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Shaw v. Obaisi

United States District Court, N.D. Illinois, Eastern Division

February 12, 2015

MAURICE SHAW, Plaintiff,



Plaintiff Maurice Shaw is currently incarcerated at Stateville Correctional Center ("Stateville"). He filed his Amended Complaint on April 8, 2014, alleging defendants have been, and are currently, deliberately indifferent to his serious medical need related to a shoulder injury. Defendants Wexford Health Sources, Inc. ("Wexford"), Saleh Obaisi, M.D., and Arthur Funk, M.D. move to dismiss the Amended Complaint pursuant to Federal Rules of Civil Procedure 12(b)(6) arguing that: (1) defendant Obaisi was not working at Stateville at the time of the Plaintiff's allegations and further that it is improper to sue him in his official capacity since his employer Wexford is also a party; (2) Shaw has not alleged sufficient facts in his Amended Complaint to state a deliberate indifference cause of action against defendants Funk, Wexford, and Obaisi; and (3) that Shaw has failed to exhaust administrative remedies and is therefore precluded from pursuing his lawsuit. Defendants Michael Lemke, Royce Brown-Reed, Louis Shicker, Shaun Bass, and Marcus Hardy have adopted and joined the portions of the motion to dismiss that relate to the deliberate indifference and exhaustion of administrative remedies claims. For the reasons that follow, defendants' motion to dismiss is denied as to all individual-capacity claims and Wexford, but granted as to the official capacity claim against defendant Obaisi.


Shaw alleges in his Amended Complaint that after injuring his right shoulder in October 2010, he sought but did not receive medical treatment in 2010 or 2011. When the pain increased in early 2012, Shaw saw Dr. Imhotep Carter, the former Stateville Medical Director, on February 6, 2012, and was diagnosed with reduced strength in his right shoulder and a probable torn rotator cuff. Dr. Carter wrote an order for Shaw to receive an MRI and orthopedic treatment at the University of Illinois at Chicago ("UIC") and also prescribed Naproxen. Four months later, on June 11, 2012, Shaw received an MRI from Dr. Asheesh Gupta at UIC confirming his torn rotator cuff. He still had not received medication for his injury. After the MRI, Dr. Gupta prescribed physical therapy 2-3 times per week for four months and a follow-up appointment. Dkt. 9-6. The record shows the treatment plan recommended by Doctors Carter and Gupta.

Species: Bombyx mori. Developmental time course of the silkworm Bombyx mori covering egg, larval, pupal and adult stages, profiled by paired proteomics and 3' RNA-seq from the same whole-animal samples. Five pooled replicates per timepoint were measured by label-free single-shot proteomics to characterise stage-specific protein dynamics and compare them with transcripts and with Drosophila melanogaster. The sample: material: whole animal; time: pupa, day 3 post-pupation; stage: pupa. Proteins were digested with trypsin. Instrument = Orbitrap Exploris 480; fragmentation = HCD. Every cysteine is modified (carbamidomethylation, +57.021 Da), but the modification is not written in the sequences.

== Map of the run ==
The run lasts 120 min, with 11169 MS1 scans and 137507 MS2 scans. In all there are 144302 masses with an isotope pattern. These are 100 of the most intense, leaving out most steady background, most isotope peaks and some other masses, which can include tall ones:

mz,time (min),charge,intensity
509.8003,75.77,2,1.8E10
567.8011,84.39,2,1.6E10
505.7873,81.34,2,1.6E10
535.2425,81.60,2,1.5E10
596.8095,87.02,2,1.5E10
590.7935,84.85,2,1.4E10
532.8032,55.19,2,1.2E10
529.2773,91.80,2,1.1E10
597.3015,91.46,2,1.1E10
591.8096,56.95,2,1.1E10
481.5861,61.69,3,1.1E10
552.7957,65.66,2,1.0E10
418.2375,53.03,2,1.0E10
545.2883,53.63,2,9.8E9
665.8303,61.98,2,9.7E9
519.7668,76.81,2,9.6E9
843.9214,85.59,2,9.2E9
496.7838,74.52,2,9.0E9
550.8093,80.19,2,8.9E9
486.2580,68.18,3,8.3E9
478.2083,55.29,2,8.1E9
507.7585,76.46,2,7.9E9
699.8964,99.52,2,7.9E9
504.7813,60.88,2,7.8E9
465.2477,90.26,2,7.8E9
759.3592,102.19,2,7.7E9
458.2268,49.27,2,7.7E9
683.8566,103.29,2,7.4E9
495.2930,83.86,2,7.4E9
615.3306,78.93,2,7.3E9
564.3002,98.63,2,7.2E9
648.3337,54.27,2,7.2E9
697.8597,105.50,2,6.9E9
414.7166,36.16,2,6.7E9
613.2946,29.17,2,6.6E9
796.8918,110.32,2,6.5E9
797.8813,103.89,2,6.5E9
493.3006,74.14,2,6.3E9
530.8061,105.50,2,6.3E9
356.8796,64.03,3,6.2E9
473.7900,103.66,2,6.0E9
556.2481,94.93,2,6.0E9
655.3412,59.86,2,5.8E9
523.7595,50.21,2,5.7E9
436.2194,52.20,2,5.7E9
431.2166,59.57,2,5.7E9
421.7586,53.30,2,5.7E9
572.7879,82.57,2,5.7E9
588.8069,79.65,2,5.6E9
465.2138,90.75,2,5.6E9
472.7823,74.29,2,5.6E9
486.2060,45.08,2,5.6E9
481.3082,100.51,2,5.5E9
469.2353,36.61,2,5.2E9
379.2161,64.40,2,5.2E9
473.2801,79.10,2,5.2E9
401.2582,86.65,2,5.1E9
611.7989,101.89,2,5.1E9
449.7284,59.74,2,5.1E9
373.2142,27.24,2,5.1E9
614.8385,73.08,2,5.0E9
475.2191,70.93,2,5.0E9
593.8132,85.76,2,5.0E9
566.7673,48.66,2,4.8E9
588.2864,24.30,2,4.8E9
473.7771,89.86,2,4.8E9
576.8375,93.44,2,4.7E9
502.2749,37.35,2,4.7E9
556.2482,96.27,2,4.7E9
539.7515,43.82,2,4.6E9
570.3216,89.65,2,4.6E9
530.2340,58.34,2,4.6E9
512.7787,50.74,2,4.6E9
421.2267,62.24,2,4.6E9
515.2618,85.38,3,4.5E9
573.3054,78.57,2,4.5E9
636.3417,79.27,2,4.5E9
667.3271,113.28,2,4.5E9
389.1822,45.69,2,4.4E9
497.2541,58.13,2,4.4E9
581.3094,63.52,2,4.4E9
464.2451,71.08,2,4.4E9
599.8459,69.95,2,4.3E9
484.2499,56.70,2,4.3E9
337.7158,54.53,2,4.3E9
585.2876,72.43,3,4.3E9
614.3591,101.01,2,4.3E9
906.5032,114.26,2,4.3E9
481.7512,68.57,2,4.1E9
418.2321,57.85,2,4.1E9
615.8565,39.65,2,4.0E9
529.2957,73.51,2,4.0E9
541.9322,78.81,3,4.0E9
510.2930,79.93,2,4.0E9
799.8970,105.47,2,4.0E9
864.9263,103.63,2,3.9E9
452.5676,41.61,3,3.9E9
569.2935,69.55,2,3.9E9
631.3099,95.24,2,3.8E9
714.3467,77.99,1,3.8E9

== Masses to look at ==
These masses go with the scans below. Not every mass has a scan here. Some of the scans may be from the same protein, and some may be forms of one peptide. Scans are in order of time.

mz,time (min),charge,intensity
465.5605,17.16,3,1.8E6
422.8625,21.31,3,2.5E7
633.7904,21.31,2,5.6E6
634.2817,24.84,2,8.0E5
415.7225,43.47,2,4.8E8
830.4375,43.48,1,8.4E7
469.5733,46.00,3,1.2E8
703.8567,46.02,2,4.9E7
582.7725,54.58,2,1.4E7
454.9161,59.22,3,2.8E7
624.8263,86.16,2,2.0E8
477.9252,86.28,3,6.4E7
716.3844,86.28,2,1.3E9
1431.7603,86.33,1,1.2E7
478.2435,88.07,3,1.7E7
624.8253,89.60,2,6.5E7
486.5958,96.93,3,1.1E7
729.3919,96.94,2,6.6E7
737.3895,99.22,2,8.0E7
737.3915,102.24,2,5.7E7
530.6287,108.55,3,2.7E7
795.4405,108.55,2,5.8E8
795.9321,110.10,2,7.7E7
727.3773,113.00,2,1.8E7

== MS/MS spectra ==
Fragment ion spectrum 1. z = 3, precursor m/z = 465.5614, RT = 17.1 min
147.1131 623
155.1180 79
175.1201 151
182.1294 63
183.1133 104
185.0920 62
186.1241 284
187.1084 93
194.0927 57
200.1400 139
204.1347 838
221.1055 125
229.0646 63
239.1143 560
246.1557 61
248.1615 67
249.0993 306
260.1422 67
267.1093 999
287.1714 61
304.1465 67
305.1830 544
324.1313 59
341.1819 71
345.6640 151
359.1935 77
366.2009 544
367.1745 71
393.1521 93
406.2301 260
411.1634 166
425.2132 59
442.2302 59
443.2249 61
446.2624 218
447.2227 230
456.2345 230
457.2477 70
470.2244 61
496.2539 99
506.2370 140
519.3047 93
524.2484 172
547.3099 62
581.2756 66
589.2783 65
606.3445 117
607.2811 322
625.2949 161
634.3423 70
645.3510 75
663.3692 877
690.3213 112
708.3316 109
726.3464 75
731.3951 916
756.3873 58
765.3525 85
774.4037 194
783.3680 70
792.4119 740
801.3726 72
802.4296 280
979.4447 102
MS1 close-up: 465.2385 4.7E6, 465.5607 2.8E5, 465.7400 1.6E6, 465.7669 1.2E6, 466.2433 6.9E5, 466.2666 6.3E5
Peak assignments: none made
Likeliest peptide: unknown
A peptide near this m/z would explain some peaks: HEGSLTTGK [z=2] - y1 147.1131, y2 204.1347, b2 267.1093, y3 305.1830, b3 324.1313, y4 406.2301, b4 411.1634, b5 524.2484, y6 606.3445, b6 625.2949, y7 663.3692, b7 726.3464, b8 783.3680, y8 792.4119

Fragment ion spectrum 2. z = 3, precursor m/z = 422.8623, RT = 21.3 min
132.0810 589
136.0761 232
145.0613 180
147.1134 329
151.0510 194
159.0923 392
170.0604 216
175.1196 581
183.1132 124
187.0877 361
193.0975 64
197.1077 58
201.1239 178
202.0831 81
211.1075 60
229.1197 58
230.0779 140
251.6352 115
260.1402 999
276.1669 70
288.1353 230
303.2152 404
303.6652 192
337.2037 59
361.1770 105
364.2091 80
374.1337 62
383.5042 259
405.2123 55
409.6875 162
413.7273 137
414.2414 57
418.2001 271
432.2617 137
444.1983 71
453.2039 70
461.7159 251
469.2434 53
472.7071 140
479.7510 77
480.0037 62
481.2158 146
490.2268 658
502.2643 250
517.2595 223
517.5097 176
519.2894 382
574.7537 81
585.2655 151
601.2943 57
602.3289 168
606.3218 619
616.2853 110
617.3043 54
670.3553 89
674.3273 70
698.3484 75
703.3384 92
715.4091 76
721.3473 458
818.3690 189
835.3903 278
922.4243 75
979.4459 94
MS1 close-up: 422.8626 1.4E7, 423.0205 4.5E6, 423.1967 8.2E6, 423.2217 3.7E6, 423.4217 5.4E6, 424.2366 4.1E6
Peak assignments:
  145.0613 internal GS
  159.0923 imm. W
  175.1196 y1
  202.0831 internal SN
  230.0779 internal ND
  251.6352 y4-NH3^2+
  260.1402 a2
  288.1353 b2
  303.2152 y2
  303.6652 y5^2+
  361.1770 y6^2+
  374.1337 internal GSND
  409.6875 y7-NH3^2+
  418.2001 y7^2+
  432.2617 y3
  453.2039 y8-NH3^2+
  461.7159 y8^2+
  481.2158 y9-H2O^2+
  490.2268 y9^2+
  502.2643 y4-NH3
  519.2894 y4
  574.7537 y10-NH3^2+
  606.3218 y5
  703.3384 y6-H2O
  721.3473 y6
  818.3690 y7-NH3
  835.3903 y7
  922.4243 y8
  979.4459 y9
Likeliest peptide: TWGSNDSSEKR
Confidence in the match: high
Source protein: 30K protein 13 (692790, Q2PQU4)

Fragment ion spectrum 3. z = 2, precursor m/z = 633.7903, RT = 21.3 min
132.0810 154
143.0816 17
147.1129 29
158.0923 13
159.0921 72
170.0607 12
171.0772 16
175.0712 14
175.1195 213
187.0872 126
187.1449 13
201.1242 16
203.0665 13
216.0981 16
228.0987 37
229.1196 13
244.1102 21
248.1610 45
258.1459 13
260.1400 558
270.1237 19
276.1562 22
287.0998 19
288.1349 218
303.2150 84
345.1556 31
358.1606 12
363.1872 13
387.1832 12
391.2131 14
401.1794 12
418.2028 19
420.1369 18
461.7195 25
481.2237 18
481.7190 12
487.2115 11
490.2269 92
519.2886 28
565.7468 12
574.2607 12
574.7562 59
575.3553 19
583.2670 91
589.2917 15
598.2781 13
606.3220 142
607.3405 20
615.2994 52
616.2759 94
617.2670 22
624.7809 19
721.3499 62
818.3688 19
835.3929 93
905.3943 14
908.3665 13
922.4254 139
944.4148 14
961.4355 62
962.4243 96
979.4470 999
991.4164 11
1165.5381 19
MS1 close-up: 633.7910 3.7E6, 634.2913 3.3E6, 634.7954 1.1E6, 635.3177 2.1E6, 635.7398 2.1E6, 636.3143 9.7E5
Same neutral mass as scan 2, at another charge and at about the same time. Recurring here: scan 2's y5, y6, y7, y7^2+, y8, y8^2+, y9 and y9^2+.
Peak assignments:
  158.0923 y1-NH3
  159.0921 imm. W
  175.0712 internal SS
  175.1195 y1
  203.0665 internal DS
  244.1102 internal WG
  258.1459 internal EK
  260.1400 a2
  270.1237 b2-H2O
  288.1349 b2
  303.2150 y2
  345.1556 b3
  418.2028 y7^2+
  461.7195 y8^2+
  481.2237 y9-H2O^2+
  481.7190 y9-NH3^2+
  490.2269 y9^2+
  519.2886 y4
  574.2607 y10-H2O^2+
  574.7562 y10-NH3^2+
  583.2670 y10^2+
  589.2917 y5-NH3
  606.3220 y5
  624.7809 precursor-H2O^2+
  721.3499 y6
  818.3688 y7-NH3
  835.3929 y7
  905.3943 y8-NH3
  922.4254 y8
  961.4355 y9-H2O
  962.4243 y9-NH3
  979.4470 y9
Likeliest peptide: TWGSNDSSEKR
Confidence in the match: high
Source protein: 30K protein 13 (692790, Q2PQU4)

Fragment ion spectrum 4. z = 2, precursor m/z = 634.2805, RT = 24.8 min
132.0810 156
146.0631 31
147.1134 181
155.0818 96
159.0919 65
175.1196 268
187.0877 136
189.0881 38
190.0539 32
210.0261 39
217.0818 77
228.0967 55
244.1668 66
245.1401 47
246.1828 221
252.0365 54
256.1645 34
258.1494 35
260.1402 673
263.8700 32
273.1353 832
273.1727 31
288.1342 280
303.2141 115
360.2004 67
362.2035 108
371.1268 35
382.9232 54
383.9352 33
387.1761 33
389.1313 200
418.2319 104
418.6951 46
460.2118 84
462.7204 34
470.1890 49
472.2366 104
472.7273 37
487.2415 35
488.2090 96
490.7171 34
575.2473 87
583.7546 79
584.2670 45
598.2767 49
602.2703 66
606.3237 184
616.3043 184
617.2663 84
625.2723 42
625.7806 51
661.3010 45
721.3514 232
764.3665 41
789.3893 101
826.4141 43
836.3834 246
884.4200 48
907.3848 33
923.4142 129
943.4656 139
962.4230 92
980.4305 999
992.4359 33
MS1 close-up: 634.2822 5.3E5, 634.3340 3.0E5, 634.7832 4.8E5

Shaw filed his first medical grievance about one month after seeing Dr. Gupta, on July 3, 2012, because he had yet to receive the prescribed medication or physical therapy for his shoulder injury. On September 12, 2012, defendant Bass (grievance officer) denied the grievance, reporting that there were no medical orders for physical therapy in the file. Shaw appealed this denial to the Administrative Review Board ("ARB") on July 9, 2013. The ARB denied the appeal on August 8, 2013, because Shaw's appeal was not submitted within the timeframe "outlined in Department Rule 504" and because Shaw "waited" nine months "to follow up on a grievance from September 2012." Dkt 9-10.

On March 25, 2013, Shaw filed an emergency grievance requesting immediate medical treatment and financial compensation for the medical staff's failure to provide him with treatment. Dkt. 9-11. The ARB subsequently denied this grievance on May 19, 2013, again finding the grievance was untimely and directing Shaw to address current medical issues with healthcare staff. Dkt 9-11.

Despite the denial, Shaw saw a physician's assistant ("PA") on March 26, 2013, the day after he filed his emergency grievance. The PA noted Shaw's shoulder pain, reduced strength, and torn rotator cuff. The PA also submitted documentation for Shaw to undergo physical therapy "ASAP, " ordered a prescription of Naproxen, and scheduled an appointment for Shaw to see defendant Obaisi. Dkt 9, ¶ 48. On April 16, 2013, Defendant Dr. Obaisi saw Shaw but did not dispense any medication or new orders for physical therapy. Shaw also alleges that defendant Obaisi told him to "quit whining and complaining" about not receiving treatment and medication. Dkt 9, ¶ 49.

After this visit, Shaw submitted a series of letters to defendants Shicker, Funk, and Brown-Reed outlining his injury and unfulfilled prescription for physical therapy and requesting they intervene to get him the prescribed medical treatment. Dkts 9-14, 9-15, and 9-16. He then filed a third grievance on June 12, 2013, seeking treatment, medication, and a permit allowing him to be placed in handcuffs that lock in the front of his body rather than behind his back ("front handcuff permit"). On September 7, 2013, Shaw sent a letter to the ARB stating that the grievance officer failed to respond to his June 12, 2013 grievance within the required 60 day time frame, which rendered administrative remedies "unavailable" to him, and caused him to "appeal" the grievance in order to have his grievance addressed on the merits. Dkt 9-13. The ARB issued a written response to this appeal on October 28, 2013, which told Shaw that he would "need to wait for the Grievance Office to respond." Dkt 9-13.